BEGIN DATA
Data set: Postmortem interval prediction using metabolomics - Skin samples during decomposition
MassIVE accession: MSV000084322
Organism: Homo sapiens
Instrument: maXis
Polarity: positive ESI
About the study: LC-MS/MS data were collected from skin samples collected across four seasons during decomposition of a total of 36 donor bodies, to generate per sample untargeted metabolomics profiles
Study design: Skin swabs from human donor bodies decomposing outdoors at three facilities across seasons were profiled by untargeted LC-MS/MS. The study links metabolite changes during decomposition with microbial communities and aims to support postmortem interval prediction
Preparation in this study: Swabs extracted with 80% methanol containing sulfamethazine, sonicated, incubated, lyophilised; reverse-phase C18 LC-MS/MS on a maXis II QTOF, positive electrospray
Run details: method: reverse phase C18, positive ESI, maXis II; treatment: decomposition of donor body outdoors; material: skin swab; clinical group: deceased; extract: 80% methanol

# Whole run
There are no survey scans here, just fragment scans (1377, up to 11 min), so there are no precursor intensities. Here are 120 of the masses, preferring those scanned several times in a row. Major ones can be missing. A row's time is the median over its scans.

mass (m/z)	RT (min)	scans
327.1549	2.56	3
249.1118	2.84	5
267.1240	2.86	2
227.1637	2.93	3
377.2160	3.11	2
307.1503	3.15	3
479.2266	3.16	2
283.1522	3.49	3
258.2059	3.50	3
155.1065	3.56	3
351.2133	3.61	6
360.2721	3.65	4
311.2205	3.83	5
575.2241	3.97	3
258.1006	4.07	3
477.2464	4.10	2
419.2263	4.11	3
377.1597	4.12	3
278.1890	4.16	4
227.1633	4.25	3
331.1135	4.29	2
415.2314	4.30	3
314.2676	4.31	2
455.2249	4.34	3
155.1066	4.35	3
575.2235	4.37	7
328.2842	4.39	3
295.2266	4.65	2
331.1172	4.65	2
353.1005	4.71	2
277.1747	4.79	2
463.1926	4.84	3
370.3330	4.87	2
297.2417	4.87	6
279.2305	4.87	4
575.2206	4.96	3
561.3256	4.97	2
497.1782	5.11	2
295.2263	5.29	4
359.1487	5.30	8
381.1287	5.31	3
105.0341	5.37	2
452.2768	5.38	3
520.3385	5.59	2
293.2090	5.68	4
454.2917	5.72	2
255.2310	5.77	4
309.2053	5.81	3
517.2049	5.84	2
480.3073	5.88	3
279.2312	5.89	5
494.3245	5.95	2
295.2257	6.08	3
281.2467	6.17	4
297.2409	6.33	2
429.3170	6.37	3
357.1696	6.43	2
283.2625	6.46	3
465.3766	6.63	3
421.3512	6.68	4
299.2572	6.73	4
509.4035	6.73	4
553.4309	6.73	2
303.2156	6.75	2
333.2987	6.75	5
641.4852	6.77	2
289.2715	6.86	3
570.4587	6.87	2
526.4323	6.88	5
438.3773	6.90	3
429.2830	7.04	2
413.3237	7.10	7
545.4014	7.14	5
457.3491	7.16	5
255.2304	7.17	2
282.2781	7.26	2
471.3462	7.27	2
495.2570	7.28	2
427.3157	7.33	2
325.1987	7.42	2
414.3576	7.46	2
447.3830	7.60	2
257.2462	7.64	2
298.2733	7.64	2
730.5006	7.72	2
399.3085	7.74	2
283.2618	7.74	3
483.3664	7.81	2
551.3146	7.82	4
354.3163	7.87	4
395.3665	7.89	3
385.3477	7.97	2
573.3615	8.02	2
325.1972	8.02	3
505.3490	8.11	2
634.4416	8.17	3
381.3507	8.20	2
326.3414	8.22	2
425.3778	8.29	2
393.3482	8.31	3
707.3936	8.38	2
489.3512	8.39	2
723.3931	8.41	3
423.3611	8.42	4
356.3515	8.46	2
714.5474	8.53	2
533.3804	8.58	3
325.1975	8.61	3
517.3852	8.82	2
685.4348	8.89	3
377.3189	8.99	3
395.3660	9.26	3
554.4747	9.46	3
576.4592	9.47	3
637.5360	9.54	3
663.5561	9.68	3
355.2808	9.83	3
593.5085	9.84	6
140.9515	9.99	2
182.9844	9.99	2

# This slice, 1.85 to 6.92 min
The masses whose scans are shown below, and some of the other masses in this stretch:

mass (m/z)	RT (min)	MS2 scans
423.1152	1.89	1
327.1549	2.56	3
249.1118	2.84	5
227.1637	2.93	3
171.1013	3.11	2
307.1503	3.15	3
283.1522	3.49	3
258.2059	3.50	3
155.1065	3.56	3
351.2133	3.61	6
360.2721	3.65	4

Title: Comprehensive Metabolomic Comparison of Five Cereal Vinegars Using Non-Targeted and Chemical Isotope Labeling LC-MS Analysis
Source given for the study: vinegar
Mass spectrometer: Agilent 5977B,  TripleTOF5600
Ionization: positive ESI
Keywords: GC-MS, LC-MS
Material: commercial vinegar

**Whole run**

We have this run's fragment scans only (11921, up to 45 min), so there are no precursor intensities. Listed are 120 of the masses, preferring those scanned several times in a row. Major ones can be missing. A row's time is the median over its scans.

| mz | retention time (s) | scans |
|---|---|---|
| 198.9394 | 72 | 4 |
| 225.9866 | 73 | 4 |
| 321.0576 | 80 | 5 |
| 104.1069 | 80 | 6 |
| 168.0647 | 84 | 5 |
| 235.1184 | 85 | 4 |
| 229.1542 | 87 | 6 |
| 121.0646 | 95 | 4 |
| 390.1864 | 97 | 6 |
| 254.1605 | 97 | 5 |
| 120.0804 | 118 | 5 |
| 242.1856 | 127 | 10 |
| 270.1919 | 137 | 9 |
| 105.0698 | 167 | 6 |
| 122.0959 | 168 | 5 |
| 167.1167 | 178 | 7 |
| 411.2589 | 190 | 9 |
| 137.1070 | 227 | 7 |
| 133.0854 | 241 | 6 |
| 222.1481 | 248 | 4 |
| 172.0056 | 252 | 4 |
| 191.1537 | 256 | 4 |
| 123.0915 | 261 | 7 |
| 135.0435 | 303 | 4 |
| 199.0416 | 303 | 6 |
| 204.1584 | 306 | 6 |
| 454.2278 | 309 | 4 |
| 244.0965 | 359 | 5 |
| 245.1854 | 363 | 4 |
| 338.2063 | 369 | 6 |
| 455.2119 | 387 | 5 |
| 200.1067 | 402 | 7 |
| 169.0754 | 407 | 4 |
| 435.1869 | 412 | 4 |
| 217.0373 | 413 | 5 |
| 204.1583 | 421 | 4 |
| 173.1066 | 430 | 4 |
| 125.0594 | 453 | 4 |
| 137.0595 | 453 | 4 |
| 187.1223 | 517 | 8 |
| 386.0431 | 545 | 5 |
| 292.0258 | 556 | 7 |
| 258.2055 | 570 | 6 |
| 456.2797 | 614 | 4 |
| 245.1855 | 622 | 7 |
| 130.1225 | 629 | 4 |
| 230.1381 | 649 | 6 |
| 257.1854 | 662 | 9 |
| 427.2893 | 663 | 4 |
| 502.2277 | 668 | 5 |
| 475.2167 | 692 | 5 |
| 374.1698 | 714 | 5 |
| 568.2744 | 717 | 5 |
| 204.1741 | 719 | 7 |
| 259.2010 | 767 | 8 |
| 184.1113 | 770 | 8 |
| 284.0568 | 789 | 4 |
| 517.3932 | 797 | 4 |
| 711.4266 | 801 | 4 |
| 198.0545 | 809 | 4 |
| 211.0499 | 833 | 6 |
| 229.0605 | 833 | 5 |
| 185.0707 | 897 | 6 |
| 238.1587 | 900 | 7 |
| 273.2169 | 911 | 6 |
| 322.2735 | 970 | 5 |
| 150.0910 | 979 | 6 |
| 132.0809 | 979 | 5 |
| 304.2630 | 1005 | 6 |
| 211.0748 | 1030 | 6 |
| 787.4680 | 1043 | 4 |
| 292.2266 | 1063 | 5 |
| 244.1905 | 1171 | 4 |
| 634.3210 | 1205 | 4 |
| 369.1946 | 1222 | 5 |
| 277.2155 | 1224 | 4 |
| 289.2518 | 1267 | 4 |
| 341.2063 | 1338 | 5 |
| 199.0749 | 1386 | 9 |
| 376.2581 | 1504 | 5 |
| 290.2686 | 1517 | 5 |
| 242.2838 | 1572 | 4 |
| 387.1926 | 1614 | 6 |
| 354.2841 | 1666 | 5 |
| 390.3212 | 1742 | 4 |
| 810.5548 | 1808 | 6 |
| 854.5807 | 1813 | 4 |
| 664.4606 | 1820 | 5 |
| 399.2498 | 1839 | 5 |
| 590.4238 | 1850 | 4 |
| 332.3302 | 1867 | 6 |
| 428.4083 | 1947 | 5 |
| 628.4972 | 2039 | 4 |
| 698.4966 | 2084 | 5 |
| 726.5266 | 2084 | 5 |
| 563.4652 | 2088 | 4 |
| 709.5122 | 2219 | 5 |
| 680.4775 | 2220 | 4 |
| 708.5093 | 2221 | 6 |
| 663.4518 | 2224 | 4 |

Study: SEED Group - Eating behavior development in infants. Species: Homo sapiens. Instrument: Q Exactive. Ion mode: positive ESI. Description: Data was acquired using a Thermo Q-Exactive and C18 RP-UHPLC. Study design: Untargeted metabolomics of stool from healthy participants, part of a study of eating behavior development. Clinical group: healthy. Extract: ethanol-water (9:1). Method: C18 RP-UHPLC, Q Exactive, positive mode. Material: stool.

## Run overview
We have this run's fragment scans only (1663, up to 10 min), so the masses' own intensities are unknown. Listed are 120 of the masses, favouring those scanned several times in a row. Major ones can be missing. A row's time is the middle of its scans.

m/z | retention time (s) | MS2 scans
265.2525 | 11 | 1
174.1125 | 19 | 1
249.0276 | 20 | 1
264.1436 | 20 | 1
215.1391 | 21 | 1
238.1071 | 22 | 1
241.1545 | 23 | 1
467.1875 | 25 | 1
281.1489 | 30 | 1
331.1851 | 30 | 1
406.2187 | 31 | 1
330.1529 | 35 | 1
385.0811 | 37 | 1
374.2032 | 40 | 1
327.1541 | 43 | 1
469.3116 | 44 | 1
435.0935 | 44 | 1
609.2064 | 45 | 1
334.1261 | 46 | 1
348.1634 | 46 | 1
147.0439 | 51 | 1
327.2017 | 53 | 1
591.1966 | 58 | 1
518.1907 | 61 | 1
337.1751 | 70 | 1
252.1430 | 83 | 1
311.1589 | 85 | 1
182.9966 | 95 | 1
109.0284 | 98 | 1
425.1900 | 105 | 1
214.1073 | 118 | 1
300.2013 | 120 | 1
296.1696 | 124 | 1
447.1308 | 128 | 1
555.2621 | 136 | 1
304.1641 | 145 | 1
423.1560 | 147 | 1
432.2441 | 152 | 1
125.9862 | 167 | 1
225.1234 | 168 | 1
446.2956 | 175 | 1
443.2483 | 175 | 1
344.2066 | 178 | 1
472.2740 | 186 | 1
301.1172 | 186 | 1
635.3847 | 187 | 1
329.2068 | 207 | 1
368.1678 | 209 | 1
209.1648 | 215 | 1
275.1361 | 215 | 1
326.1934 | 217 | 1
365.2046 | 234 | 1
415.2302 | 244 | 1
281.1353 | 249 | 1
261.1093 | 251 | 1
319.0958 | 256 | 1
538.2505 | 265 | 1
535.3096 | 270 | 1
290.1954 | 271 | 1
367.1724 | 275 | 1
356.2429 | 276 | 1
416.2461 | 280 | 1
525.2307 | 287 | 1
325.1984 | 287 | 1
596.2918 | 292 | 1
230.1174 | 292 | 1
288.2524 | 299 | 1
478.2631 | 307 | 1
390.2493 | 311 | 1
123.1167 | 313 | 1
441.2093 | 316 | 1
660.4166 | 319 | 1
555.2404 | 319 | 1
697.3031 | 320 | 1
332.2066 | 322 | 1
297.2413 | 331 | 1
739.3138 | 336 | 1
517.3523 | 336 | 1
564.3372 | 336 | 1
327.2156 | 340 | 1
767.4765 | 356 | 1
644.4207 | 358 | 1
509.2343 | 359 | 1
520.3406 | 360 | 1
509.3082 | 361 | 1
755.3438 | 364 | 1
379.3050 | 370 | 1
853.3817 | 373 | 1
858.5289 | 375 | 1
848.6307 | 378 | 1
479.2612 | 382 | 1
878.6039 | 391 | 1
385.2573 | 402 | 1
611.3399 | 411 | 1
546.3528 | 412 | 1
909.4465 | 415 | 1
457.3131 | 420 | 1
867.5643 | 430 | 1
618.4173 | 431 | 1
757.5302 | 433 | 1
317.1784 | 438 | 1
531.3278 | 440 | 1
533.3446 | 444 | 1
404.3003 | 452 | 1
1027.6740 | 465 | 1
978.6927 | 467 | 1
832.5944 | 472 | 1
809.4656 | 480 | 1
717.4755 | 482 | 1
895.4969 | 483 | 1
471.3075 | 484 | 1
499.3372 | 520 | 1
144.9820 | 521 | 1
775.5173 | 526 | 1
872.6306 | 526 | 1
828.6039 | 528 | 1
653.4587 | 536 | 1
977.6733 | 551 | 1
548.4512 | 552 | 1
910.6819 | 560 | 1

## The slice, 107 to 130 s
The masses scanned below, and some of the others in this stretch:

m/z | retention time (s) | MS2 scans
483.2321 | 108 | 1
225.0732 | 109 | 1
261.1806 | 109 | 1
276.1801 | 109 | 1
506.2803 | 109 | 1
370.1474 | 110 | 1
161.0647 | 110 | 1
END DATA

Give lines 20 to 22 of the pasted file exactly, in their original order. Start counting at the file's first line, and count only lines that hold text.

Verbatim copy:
283.1522	3.49	3
258.2059	3.50	3
155.1065	3.56	3